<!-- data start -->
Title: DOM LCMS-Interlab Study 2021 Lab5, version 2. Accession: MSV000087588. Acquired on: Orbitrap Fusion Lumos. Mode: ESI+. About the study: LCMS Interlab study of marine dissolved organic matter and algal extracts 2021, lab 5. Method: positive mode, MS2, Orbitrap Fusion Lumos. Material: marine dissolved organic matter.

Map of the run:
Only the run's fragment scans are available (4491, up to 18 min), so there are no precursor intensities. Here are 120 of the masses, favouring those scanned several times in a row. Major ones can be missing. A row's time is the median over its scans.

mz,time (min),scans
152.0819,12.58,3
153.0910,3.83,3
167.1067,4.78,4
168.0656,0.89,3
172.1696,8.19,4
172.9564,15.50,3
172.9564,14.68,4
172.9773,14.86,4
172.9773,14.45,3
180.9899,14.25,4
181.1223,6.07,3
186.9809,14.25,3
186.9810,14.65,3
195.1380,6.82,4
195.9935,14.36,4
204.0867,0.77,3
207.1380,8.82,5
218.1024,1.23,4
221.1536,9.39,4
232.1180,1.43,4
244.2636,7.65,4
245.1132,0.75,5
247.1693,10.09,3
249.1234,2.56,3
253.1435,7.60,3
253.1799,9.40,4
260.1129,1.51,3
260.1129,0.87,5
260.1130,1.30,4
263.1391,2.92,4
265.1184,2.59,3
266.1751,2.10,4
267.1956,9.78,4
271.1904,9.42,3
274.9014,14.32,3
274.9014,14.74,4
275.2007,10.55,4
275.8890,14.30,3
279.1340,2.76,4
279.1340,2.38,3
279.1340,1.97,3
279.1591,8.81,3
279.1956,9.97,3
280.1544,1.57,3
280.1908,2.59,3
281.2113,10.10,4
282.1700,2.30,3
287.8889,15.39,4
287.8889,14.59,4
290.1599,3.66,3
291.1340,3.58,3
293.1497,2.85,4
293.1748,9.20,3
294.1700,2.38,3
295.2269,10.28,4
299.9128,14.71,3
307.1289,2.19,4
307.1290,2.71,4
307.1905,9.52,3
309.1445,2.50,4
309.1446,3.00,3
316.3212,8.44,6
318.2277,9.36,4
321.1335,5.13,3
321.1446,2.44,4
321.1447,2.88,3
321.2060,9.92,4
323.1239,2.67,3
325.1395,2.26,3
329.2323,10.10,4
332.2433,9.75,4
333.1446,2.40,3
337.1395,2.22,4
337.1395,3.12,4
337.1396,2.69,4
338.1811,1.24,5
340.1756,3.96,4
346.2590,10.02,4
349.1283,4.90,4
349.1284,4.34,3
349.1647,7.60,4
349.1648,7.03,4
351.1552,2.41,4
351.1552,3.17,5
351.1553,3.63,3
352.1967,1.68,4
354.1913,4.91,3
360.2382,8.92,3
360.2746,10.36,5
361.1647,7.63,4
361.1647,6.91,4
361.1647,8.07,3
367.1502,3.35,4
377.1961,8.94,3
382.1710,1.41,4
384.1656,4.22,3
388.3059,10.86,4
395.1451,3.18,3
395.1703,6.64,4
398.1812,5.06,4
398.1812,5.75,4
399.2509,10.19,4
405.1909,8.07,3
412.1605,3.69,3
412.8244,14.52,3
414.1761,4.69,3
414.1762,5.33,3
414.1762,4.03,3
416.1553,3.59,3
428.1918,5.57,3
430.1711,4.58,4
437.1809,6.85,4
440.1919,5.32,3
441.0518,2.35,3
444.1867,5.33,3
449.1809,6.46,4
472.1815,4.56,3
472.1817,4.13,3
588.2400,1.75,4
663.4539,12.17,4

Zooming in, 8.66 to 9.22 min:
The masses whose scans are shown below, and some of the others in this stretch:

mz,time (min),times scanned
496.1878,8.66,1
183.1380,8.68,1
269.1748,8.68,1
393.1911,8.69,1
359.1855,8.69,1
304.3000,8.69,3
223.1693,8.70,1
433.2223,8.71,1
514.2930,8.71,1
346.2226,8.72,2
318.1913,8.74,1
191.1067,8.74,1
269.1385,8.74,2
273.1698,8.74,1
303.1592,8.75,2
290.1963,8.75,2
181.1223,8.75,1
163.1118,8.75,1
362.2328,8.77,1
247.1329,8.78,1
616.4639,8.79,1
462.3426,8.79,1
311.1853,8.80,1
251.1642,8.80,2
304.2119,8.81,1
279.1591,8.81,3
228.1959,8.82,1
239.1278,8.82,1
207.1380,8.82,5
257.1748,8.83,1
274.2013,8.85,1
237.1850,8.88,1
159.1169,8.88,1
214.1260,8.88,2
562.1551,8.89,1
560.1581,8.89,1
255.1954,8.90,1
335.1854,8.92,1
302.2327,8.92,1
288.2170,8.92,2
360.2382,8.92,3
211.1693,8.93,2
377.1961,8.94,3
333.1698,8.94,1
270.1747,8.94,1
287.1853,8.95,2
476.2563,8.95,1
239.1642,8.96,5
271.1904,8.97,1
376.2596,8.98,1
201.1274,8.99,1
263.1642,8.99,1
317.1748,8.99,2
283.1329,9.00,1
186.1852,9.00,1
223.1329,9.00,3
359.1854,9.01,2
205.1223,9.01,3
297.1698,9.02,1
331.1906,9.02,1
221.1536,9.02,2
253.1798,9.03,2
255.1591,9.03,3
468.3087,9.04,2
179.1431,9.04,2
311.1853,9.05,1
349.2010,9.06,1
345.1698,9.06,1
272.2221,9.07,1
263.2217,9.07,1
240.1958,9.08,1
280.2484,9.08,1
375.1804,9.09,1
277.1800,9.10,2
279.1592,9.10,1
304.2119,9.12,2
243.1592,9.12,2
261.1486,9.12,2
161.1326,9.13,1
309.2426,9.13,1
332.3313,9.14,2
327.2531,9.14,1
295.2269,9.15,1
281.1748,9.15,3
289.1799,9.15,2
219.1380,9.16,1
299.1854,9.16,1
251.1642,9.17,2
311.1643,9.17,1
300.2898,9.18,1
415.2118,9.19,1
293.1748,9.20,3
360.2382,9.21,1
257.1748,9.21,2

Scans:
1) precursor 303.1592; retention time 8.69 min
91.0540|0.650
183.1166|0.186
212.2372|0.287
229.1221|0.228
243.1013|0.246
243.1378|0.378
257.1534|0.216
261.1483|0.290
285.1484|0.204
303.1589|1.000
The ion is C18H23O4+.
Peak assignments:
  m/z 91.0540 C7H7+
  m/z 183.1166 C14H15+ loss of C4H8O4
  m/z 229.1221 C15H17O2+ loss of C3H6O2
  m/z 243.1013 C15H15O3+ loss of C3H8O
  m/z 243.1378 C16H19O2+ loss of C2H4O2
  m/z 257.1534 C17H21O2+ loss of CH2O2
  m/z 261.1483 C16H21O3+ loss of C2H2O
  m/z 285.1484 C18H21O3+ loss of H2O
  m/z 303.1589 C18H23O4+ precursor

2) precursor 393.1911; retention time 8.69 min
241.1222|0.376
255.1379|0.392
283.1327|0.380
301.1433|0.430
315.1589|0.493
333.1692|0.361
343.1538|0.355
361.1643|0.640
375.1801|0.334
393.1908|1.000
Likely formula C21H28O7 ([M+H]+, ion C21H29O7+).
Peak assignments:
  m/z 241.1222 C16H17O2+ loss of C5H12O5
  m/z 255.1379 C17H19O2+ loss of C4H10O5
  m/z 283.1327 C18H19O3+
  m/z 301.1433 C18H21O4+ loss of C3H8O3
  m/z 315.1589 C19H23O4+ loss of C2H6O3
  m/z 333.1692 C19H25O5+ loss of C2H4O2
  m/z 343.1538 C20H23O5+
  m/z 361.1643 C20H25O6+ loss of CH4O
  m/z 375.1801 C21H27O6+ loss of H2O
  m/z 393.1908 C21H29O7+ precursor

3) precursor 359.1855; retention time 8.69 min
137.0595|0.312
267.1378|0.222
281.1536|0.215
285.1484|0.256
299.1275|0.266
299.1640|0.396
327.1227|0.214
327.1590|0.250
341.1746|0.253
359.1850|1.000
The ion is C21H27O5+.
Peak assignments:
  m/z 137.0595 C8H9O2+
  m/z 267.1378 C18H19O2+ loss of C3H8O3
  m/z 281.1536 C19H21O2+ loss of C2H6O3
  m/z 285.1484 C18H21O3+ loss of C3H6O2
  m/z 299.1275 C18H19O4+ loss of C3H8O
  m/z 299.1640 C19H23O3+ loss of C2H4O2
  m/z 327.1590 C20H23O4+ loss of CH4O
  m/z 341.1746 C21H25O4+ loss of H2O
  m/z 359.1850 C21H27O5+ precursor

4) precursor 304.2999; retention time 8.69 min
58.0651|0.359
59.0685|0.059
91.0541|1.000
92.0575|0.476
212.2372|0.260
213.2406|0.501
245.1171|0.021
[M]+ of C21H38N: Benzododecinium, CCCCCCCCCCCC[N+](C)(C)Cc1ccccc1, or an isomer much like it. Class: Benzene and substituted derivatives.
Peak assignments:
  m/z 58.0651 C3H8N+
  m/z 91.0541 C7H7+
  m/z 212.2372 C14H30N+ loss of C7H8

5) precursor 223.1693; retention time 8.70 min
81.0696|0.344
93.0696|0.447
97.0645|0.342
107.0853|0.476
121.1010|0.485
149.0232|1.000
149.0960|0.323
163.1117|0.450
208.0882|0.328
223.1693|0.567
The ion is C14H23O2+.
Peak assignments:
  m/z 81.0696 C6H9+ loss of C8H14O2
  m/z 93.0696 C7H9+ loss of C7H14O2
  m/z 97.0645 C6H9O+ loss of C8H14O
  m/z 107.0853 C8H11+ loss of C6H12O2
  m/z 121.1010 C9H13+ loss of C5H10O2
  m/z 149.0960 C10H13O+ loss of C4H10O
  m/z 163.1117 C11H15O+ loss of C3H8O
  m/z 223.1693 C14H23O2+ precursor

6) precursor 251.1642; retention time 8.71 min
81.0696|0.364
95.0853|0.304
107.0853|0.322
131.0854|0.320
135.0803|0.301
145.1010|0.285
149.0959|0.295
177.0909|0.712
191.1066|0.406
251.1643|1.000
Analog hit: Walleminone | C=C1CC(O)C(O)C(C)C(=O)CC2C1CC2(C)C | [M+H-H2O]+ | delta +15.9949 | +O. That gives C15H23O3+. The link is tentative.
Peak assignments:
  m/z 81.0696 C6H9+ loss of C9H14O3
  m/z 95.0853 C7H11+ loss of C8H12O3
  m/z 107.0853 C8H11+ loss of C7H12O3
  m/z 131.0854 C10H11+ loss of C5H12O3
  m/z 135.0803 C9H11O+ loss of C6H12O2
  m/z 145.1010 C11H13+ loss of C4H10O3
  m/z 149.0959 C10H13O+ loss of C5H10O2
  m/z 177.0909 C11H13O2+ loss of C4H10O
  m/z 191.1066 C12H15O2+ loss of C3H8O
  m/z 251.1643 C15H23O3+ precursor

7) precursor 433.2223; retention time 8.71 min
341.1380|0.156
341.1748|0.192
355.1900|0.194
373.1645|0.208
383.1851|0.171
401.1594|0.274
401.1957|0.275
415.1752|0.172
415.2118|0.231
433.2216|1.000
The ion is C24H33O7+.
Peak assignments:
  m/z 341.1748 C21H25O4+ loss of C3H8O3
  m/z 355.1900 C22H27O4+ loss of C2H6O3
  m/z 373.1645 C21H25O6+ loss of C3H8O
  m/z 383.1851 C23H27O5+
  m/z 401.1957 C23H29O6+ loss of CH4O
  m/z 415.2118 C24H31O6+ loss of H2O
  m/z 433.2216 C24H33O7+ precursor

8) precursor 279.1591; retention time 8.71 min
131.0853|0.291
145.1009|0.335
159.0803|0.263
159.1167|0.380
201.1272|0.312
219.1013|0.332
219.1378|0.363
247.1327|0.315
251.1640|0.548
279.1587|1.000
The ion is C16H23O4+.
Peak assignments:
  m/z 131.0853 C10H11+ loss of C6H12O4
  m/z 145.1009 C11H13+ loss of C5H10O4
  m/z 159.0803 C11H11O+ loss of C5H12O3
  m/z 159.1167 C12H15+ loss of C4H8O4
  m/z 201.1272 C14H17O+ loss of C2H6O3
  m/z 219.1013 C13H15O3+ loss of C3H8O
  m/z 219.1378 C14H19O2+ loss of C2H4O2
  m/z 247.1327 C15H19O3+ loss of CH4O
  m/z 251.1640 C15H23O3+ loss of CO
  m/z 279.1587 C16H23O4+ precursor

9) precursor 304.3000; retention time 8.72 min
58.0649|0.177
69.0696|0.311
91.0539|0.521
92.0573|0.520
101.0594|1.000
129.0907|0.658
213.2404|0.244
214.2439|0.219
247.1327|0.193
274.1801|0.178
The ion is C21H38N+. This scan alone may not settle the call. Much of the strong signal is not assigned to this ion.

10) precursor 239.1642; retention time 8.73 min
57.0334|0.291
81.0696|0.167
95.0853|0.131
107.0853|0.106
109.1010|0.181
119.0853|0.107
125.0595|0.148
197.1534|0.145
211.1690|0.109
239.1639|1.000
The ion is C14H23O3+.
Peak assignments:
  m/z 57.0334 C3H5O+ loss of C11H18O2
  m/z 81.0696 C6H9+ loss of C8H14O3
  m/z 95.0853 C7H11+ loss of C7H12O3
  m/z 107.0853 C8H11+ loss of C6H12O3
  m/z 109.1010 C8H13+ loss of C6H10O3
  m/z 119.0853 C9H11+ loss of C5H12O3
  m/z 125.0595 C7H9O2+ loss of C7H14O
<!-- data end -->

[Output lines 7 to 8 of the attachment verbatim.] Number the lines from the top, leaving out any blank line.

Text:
167.1067,4.78,4
168.0656,0.89,3